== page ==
Are they easy to get a hold of

No question one of the sure fire ways to tell if a vendor is all in or not is how easy they are to get a hold of on an email.  Notice I said email.  The phone doesn’t prove much as we all have cell phones on the hip and answering a call can be deceiving.  You can call a vendor one time, they could pick up the phone and you think to yourself they care pretty responsive.  I disagree.  I get back to brides immediately.  I love new clients and love being a part of people’s wedding.  When an inquiry comes through my email I’m on it as soon as possible and 90% of the time that means within 24 hours max.

What is really crazy to me is I have a system on how to follow up with people.  Most of the time I follow up with a bride before the competitors have even emailed them an initial quote.  Brides will respond with “I’m still waiting to hear back from a couple more DJs in town”  I literally shake my head every time.. it chaps my ass so bad!  I understand wanting to get different pricing, but do you really want to work with someone that takes 5-7 days to send you an initial email when you are offering them a job???  Think about any other job.  If a company calls you back after a job interview and you wait 5-7 days to return the call I can almost guarantee you that you aren’t getting the job.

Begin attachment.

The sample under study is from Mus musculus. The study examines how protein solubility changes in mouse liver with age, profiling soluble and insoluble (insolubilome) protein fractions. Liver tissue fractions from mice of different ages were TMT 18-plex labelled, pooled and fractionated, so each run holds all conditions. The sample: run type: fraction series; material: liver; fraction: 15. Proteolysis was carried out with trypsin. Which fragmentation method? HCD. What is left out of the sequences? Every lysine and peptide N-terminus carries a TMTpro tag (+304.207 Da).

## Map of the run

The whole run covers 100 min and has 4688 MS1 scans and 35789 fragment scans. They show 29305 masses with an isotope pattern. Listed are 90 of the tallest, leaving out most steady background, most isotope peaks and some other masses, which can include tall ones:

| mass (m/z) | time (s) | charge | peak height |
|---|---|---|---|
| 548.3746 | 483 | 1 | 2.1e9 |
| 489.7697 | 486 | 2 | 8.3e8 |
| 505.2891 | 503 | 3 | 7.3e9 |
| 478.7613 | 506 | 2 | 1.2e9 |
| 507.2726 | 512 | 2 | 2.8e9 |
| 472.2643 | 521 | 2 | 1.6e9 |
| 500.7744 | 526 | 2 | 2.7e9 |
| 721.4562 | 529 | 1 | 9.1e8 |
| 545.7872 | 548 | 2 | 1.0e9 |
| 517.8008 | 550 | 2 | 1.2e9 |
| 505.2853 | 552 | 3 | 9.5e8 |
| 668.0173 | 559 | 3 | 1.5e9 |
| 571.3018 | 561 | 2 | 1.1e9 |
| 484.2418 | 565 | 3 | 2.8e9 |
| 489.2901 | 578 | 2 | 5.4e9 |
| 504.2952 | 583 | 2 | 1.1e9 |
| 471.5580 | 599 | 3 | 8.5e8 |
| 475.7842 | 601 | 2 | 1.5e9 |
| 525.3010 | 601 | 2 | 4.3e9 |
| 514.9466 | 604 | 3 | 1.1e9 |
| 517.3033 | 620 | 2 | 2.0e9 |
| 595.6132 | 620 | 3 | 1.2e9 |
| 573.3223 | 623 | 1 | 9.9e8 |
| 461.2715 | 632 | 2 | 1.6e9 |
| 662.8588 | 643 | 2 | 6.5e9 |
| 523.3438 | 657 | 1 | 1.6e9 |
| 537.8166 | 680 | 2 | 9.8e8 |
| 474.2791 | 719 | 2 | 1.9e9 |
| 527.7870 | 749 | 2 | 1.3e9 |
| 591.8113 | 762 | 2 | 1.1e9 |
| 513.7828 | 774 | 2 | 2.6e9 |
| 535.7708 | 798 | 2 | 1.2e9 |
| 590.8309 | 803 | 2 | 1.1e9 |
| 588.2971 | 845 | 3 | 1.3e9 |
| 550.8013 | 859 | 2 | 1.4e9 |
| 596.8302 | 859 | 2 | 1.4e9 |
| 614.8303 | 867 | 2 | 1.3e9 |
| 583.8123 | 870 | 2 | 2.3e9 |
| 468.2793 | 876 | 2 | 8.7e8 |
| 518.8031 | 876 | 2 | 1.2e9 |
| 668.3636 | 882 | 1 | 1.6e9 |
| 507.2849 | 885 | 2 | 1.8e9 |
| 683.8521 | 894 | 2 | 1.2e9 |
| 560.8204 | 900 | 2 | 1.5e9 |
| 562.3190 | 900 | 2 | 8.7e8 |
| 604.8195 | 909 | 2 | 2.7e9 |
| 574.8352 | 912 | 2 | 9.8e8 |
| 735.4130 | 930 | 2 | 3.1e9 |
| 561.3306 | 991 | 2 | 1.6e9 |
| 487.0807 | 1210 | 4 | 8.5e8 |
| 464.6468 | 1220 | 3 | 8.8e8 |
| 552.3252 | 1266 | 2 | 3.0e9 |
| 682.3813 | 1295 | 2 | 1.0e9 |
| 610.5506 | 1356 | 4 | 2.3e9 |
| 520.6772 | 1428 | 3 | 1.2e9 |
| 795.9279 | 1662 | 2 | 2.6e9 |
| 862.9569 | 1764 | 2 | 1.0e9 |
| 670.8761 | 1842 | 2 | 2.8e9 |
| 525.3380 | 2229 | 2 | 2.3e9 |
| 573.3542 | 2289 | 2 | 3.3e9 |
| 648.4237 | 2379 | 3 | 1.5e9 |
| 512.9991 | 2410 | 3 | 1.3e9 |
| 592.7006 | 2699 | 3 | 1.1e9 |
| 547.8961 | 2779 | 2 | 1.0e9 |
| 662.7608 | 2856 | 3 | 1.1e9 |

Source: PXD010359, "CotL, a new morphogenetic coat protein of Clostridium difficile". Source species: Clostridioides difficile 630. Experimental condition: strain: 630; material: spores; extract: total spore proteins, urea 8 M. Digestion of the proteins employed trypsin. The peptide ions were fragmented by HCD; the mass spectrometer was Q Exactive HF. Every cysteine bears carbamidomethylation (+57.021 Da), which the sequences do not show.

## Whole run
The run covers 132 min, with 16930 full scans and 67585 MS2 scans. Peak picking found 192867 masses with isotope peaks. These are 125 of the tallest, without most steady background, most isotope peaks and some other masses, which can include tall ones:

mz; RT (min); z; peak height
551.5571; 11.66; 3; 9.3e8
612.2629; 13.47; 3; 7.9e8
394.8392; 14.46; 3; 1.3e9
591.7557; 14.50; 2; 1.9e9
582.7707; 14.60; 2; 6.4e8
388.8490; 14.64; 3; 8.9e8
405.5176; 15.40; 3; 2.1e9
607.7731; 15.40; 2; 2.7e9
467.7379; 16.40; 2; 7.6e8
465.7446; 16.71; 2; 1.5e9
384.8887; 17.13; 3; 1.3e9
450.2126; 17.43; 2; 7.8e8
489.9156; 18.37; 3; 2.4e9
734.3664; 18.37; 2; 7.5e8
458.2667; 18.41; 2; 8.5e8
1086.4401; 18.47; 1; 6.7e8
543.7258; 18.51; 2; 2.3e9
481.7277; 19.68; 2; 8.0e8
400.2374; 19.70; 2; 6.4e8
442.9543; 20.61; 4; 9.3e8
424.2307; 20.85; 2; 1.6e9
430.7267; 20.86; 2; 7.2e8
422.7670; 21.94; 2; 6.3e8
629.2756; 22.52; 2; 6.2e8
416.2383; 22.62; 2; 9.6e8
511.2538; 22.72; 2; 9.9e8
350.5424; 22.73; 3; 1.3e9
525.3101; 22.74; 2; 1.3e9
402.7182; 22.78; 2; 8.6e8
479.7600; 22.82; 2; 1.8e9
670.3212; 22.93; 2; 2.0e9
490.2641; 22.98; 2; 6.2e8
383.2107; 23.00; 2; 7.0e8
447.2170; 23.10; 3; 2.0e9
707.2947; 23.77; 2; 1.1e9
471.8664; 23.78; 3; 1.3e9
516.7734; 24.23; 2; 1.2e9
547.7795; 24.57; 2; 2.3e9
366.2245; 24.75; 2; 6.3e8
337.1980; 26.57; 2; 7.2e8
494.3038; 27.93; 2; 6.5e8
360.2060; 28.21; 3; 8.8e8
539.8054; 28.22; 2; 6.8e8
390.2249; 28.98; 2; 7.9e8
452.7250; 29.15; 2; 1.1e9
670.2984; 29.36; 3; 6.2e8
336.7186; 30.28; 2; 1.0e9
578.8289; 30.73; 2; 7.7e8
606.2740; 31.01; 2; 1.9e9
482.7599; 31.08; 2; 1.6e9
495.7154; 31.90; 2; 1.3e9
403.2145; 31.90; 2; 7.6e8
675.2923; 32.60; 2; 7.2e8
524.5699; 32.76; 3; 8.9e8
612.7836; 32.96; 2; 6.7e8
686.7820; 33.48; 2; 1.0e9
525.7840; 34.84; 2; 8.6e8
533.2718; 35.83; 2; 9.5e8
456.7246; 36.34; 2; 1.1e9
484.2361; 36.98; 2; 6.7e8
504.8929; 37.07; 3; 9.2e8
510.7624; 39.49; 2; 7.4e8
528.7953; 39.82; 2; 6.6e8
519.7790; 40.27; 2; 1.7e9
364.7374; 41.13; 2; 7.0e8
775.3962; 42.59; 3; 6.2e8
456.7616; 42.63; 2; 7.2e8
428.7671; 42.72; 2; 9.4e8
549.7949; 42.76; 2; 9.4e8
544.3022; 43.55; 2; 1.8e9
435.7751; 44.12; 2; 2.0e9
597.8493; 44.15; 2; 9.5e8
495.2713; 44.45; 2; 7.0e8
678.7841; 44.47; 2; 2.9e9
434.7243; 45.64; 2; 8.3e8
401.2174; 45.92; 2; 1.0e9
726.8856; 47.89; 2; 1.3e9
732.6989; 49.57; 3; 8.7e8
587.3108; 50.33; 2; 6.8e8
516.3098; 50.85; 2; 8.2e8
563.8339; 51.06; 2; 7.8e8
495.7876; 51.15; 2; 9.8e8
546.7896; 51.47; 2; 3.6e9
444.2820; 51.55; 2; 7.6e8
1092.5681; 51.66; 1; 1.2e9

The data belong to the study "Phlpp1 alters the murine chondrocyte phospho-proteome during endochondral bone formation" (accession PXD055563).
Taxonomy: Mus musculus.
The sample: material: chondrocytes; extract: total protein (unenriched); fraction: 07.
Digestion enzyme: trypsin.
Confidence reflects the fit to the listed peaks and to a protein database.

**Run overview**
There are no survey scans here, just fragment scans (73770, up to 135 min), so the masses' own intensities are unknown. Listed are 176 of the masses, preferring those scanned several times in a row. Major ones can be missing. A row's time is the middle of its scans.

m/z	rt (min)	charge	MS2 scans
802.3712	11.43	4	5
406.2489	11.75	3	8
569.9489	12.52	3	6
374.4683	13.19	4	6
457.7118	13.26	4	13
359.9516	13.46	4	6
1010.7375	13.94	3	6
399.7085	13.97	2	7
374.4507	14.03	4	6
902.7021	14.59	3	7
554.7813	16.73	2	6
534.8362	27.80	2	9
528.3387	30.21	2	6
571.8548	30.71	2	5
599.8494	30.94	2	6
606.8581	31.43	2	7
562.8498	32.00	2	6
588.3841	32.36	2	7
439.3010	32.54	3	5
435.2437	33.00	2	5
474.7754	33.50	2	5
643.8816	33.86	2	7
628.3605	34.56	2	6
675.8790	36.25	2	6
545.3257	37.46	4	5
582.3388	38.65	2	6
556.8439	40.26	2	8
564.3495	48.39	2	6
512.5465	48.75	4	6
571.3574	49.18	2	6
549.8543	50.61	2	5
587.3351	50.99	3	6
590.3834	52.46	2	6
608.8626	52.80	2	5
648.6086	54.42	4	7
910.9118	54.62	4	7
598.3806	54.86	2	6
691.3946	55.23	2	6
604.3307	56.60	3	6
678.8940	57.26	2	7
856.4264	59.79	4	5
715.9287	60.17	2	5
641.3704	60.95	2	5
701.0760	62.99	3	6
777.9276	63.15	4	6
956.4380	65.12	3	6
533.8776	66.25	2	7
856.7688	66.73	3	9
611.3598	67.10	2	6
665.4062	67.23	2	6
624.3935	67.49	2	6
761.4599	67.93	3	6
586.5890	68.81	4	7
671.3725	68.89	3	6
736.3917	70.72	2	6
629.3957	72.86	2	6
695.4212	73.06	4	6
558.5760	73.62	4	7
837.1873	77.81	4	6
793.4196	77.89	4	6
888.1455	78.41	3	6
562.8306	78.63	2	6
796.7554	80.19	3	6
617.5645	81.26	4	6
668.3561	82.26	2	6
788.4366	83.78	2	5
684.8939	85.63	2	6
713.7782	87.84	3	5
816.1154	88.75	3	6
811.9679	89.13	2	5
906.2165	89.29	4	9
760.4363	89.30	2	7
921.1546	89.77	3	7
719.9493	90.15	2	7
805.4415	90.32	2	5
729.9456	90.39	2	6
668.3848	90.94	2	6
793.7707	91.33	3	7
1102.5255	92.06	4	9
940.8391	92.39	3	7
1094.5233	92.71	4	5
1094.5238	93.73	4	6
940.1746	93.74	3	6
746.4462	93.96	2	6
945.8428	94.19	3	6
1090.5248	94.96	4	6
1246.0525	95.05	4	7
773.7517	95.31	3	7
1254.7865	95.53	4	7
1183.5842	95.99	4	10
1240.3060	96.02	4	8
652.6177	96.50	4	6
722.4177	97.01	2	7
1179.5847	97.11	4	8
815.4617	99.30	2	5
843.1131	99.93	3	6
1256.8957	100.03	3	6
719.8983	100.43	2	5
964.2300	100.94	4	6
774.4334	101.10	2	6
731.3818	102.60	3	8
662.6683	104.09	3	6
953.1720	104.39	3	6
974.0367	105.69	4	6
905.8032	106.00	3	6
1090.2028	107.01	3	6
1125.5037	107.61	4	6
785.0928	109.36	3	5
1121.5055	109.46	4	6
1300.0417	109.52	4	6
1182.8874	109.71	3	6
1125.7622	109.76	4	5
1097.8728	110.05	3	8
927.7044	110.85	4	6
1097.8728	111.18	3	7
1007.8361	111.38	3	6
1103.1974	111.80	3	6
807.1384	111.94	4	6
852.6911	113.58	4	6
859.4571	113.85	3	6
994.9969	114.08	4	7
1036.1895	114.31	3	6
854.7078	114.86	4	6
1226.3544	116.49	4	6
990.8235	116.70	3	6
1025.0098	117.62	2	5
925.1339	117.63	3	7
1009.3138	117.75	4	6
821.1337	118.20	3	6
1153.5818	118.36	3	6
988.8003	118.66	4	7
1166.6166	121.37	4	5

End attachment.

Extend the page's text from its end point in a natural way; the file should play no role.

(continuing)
Most likely if they have this habit in the beginning, you will also be dealing with it the entire time you are planning your wedding.   Go with the vendor that is the most responsive.  It’s worth it every single time.  Promise!

Google and WeddingWire

These are still two of the best places on the planet to look for reviews.  The reason is both are the hardest to falsify.  WeddingWire does a good job with their review system and to leave a review on Google you have to have a Gmail account with them so it’s less likely people are going to just get on and leave false positive reviews.  It can still happen and these days it’s hard to say if all reviews are accurate.  However, these two are still the best you can get when going off other people’s opinions.

Preferred lists and references